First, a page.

what is a financial therapist

What a Financial Therapist Can Do For Your Mental Health

08.21.2023 — Megan McIntyre

Money is a sensitive topic that can bring out a lot of complicated emotions for many people. Maybe you’re anxious about your ballooning debt-to-savings ratio. Or, perhaps you’re untangling the complicated web of generational financial trauma. No matter your money woes, the stress it causes can take a toll on your mental health in the form of depression, anxiety, and feelings of shame.

While financial advisors and coaches can provide plenty of resources around getting your finances in a healthy place, they aren’t necessarily equipped to help you deal with the mental health portion of that journey. In those instances, you need the help of a financial therapist.

What Is a Financial Therapist?

A financial therapist is a professional who blends financial coaching and behavioral therapy. As Ed Coambs, a therapy-informed financial planner and author of The Healthy Love & Money Way, notes, financial therapy dives deep into your mental health and patterns, how you were raised, and your beliefs around money while also being able to help simplify some of the confusing aspects of your finances.

“A financial planner is able to look at all the different buckets of a person’s life — cash flow, investments, taxes, insurance, education funding, estate planning — and see how they are doing in each area and give guidance on how to improve,” explains Coambs. “Coaches will often look at where you are today and what you are trying to accomplish.” 

The assumption, he notes, is that most people who see a financial coach are psychologically healthy enough to be able to take the plan that a coach will put together and move forward with it. However, if you’re someone who is dealing with some sort of past trauma or psychological block, no amount of coaching will help you break those bad money habits — which is where financial therapy comes in. “In financial therapy, we’re really interested in people’s patterns of thoughts, feelings, behaviors, and relationship dynamics around money and helping to start to shift those so that they have a more comfortable or helpful relationship with money.”

What Can a Financial Therapist Help You With?

While therapy itself has become more commonplace, financial therapy is a relatively new field (the Financial Therapy Association was founded in 2009) and many people don’t know the type of support financial therapists provide even exists or the specific issues they can help them work through. “A lot of the work I do with my clients is centered around their relationship with money,” says financial therapist Aja Evans, “but I do a lot of work looking at how some of the patterns and beliefs that they had about money when they were growing up that were very necessary — whether that was for survival or just for how the family thought — and if those beliefs and narratives still apply to their life today.”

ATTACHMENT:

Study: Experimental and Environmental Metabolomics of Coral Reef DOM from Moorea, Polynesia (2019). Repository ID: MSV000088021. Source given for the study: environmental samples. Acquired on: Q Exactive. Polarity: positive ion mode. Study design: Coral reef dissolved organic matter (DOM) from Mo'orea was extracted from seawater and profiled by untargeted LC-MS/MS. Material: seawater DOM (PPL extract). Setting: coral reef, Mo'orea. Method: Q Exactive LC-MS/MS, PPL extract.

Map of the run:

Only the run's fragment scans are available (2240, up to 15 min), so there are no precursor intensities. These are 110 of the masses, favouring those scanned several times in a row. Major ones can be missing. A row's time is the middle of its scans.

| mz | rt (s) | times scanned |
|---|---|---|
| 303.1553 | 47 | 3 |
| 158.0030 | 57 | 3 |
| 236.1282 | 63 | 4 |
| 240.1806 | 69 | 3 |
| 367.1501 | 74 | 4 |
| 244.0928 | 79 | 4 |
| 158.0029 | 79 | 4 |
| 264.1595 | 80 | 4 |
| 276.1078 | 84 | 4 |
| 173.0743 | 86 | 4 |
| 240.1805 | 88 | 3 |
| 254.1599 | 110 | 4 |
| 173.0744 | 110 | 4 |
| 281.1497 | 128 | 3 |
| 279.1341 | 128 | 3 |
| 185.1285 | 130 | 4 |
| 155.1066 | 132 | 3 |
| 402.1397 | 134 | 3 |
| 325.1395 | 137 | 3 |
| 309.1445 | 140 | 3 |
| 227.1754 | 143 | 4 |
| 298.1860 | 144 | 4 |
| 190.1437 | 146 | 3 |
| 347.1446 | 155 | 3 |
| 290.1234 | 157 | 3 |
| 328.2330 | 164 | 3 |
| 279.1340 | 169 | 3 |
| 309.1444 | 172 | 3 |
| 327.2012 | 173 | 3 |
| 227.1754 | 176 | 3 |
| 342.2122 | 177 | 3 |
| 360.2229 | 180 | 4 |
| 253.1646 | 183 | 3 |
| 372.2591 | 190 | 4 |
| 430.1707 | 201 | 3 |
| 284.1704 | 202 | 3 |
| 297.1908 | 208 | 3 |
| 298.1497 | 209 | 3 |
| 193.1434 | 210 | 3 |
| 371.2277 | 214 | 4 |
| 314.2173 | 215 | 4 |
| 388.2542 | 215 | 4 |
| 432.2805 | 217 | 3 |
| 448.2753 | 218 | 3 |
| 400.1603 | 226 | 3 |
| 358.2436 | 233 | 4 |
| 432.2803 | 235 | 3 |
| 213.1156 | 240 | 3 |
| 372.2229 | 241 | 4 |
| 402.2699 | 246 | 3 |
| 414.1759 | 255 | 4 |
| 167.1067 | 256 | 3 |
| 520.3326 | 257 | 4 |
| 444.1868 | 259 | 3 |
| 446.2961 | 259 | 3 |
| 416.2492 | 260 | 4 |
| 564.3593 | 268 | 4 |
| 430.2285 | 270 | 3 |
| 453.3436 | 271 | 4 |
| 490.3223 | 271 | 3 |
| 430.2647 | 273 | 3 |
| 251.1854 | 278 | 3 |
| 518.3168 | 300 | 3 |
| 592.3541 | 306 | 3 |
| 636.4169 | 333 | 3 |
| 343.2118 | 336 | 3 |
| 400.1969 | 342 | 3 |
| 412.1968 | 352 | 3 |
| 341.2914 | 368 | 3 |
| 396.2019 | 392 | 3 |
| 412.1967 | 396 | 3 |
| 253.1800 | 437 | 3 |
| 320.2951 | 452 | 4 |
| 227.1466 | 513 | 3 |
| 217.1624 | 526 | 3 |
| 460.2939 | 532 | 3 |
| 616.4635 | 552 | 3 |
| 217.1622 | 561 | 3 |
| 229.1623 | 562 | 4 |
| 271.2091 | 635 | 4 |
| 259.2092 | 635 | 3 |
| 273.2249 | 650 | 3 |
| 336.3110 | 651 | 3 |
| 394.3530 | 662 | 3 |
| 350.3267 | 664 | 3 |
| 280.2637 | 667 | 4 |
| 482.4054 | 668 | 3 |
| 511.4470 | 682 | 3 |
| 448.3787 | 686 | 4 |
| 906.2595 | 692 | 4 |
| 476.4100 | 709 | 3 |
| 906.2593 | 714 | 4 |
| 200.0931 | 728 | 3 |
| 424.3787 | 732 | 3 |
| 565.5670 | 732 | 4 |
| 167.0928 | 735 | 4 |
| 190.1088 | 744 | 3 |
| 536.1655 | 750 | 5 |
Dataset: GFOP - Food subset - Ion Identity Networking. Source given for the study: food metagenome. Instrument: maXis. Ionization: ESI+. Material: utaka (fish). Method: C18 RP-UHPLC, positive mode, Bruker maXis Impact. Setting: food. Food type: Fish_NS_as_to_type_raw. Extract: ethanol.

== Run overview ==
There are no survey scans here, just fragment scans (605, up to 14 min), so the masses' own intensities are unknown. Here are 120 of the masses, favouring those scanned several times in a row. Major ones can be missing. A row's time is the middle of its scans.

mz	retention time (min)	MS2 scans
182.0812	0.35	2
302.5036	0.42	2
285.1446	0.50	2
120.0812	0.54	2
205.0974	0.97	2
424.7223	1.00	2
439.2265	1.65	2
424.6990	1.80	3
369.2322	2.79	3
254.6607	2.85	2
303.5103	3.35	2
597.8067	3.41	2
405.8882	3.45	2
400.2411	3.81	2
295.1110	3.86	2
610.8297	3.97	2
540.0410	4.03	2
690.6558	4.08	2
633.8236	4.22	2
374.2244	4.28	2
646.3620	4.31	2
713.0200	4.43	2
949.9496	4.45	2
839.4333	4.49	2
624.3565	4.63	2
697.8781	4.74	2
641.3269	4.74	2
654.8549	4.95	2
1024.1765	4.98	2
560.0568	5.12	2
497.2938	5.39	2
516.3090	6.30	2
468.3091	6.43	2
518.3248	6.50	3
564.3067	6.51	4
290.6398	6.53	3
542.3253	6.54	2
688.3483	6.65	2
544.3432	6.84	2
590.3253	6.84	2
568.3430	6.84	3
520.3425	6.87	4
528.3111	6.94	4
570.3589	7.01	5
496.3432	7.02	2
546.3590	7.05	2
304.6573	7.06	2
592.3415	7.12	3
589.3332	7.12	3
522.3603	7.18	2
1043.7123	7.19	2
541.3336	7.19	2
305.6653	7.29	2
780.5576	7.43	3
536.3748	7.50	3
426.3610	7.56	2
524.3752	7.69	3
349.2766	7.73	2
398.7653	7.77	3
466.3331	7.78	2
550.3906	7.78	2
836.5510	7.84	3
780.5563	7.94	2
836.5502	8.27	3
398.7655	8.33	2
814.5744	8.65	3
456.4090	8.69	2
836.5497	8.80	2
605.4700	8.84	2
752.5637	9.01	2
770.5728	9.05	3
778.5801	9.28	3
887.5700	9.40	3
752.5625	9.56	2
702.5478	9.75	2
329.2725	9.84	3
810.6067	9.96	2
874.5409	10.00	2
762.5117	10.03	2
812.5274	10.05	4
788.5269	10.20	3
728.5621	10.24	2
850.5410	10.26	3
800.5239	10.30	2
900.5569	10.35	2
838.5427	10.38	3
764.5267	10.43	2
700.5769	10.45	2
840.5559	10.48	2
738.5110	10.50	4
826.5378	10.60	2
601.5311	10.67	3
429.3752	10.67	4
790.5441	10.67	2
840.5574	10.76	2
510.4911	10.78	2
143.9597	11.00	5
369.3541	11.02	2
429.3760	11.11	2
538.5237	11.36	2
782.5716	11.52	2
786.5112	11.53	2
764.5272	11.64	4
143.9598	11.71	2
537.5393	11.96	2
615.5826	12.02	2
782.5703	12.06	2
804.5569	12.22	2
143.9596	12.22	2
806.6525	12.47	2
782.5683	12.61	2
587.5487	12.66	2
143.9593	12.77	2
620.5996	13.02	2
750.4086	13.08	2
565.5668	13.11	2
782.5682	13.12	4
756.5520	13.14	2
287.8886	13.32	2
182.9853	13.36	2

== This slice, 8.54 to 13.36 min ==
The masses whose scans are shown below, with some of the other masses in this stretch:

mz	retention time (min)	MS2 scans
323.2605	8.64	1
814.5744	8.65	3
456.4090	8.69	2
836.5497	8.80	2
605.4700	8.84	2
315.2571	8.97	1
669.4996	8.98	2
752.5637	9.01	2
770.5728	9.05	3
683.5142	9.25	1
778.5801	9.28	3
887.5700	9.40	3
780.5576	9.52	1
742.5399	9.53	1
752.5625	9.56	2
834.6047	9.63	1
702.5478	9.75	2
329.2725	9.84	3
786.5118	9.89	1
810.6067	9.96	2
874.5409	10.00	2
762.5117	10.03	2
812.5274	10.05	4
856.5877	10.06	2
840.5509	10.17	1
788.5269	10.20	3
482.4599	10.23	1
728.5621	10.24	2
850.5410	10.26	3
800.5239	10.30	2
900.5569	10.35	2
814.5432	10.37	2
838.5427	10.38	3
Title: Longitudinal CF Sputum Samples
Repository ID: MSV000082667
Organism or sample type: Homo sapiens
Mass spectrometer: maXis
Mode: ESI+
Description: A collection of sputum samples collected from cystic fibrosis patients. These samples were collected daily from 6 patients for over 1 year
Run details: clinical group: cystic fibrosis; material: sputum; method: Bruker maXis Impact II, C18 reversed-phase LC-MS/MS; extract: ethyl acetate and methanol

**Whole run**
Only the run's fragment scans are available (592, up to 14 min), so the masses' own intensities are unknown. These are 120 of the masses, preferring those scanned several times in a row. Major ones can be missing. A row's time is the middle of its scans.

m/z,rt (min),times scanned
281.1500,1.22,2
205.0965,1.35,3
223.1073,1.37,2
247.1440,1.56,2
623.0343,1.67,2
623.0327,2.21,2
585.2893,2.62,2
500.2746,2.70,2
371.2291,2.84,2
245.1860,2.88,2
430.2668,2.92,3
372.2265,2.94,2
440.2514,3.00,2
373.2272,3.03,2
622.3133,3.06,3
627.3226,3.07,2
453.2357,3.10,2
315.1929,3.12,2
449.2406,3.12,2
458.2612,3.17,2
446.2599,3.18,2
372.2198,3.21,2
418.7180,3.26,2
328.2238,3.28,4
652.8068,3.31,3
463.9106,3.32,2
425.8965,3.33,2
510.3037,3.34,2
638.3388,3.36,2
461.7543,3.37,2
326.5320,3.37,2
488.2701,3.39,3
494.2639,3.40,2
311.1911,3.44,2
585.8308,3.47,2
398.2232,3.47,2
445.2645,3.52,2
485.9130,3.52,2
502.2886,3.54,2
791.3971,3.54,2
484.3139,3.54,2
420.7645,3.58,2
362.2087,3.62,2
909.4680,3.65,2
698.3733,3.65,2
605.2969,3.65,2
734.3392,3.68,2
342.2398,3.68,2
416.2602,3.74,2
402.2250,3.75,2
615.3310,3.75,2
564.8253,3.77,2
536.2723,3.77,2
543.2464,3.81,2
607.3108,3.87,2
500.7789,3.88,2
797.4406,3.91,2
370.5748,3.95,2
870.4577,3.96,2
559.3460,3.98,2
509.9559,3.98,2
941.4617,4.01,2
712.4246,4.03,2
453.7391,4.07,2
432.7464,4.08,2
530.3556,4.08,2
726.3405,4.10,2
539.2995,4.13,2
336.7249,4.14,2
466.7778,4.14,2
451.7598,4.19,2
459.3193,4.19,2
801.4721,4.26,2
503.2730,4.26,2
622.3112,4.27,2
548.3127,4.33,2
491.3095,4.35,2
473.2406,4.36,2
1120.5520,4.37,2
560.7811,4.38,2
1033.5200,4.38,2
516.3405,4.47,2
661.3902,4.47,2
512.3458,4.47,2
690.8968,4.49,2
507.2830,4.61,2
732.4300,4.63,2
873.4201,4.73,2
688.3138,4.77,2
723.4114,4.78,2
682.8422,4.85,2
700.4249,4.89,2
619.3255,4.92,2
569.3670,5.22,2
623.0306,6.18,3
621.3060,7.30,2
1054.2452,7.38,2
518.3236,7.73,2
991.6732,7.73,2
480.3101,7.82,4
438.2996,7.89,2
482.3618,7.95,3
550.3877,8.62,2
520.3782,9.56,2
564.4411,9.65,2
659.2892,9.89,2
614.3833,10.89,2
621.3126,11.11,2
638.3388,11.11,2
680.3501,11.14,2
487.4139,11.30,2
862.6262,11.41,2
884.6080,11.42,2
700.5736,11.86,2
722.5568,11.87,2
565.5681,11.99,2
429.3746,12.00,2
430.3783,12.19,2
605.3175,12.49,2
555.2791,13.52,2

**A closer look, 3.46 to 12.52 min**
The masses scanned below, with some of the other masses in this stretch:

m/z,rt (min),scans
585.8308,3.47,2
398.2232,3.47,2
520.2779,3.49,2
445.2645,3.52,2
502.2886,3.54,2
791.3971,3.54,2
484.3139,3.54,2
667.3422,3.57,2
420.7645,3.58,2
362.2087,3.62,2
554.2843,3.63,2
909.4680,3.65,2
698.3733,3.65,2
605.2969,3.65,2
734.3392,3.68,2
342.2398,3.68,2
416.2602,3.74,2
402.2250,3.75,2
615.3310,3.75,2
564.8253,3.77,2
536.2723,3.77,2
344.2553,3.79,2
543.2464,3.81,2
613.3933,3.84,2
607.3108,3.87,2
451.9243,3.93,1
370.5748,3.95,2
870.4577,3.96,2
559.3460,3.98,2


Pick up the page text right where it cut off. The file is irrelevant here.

According to Evans, that can be anything from a person that came from a place of poverty and now is making a significant amount of money and is trying to navigate what it means to make more money than their parents, or what it means to be living a very different life than the community of origin that they grew up in. It can also mean what it feels like when you don’t have as much in common with some of your friends who don’t make as much money as you do. There can also be forms of financial manipulation from your family or loved ones to work through, or generational financial trauma to come to terms with.

What To Look For in a Financial Therapist

Because financial therapy is still so new, Coambs says it’s only in the last four or five years that a minimum knowledge base has been put in place for someone to call themselves a Certified Financial Therapist (CFT). As there are currently no degree programs for financial therapy, many who practice financial therapy do so as licensed family therapists with financial coaching training. As it’s not a regulated term, Coambs says your best bet for finding someone trained in financial therapy techniques who would be a good fit for your particular needs is to go through the Financial Therapy Association, which lists providers in your area with different areas of expertise.

Is Financial Therapy Right For You?

Money stress, especially in the days of high inflation, student debt, and looming fears of a recession, can feel overwhelming. So, how do you know if a financial therapist is right for you? According to Coambs, if you have intermittent stress about paying your bills, you most likely aren’t someone who is in dire need of a financial therapist. However, if you are someone who, for instance, is in chronic conflict with your partner about what to do with your money and have exhausted all other avenues and options for help to no avail, financial therapy could be an option to find out what is causing this impasse over your financial decisions. “The challenge oftentimes is we treat relatively benign symptoms as benign symptoms when they’re actually symptomatic of something far more significant than we can fully realize,” says Coambs. “It’s the fear of discovering that this is actually a much bigger issue than I thought, and the deferral of getting care that is very problematic.”

If your money habits continue to cause you stress and you just can’t seem to get a handle on your financial behaviors and your complicated emotions around them, a financial therapist might be the partner you need to get both your finances and your mental health in a more positive place.

Megan McIntyre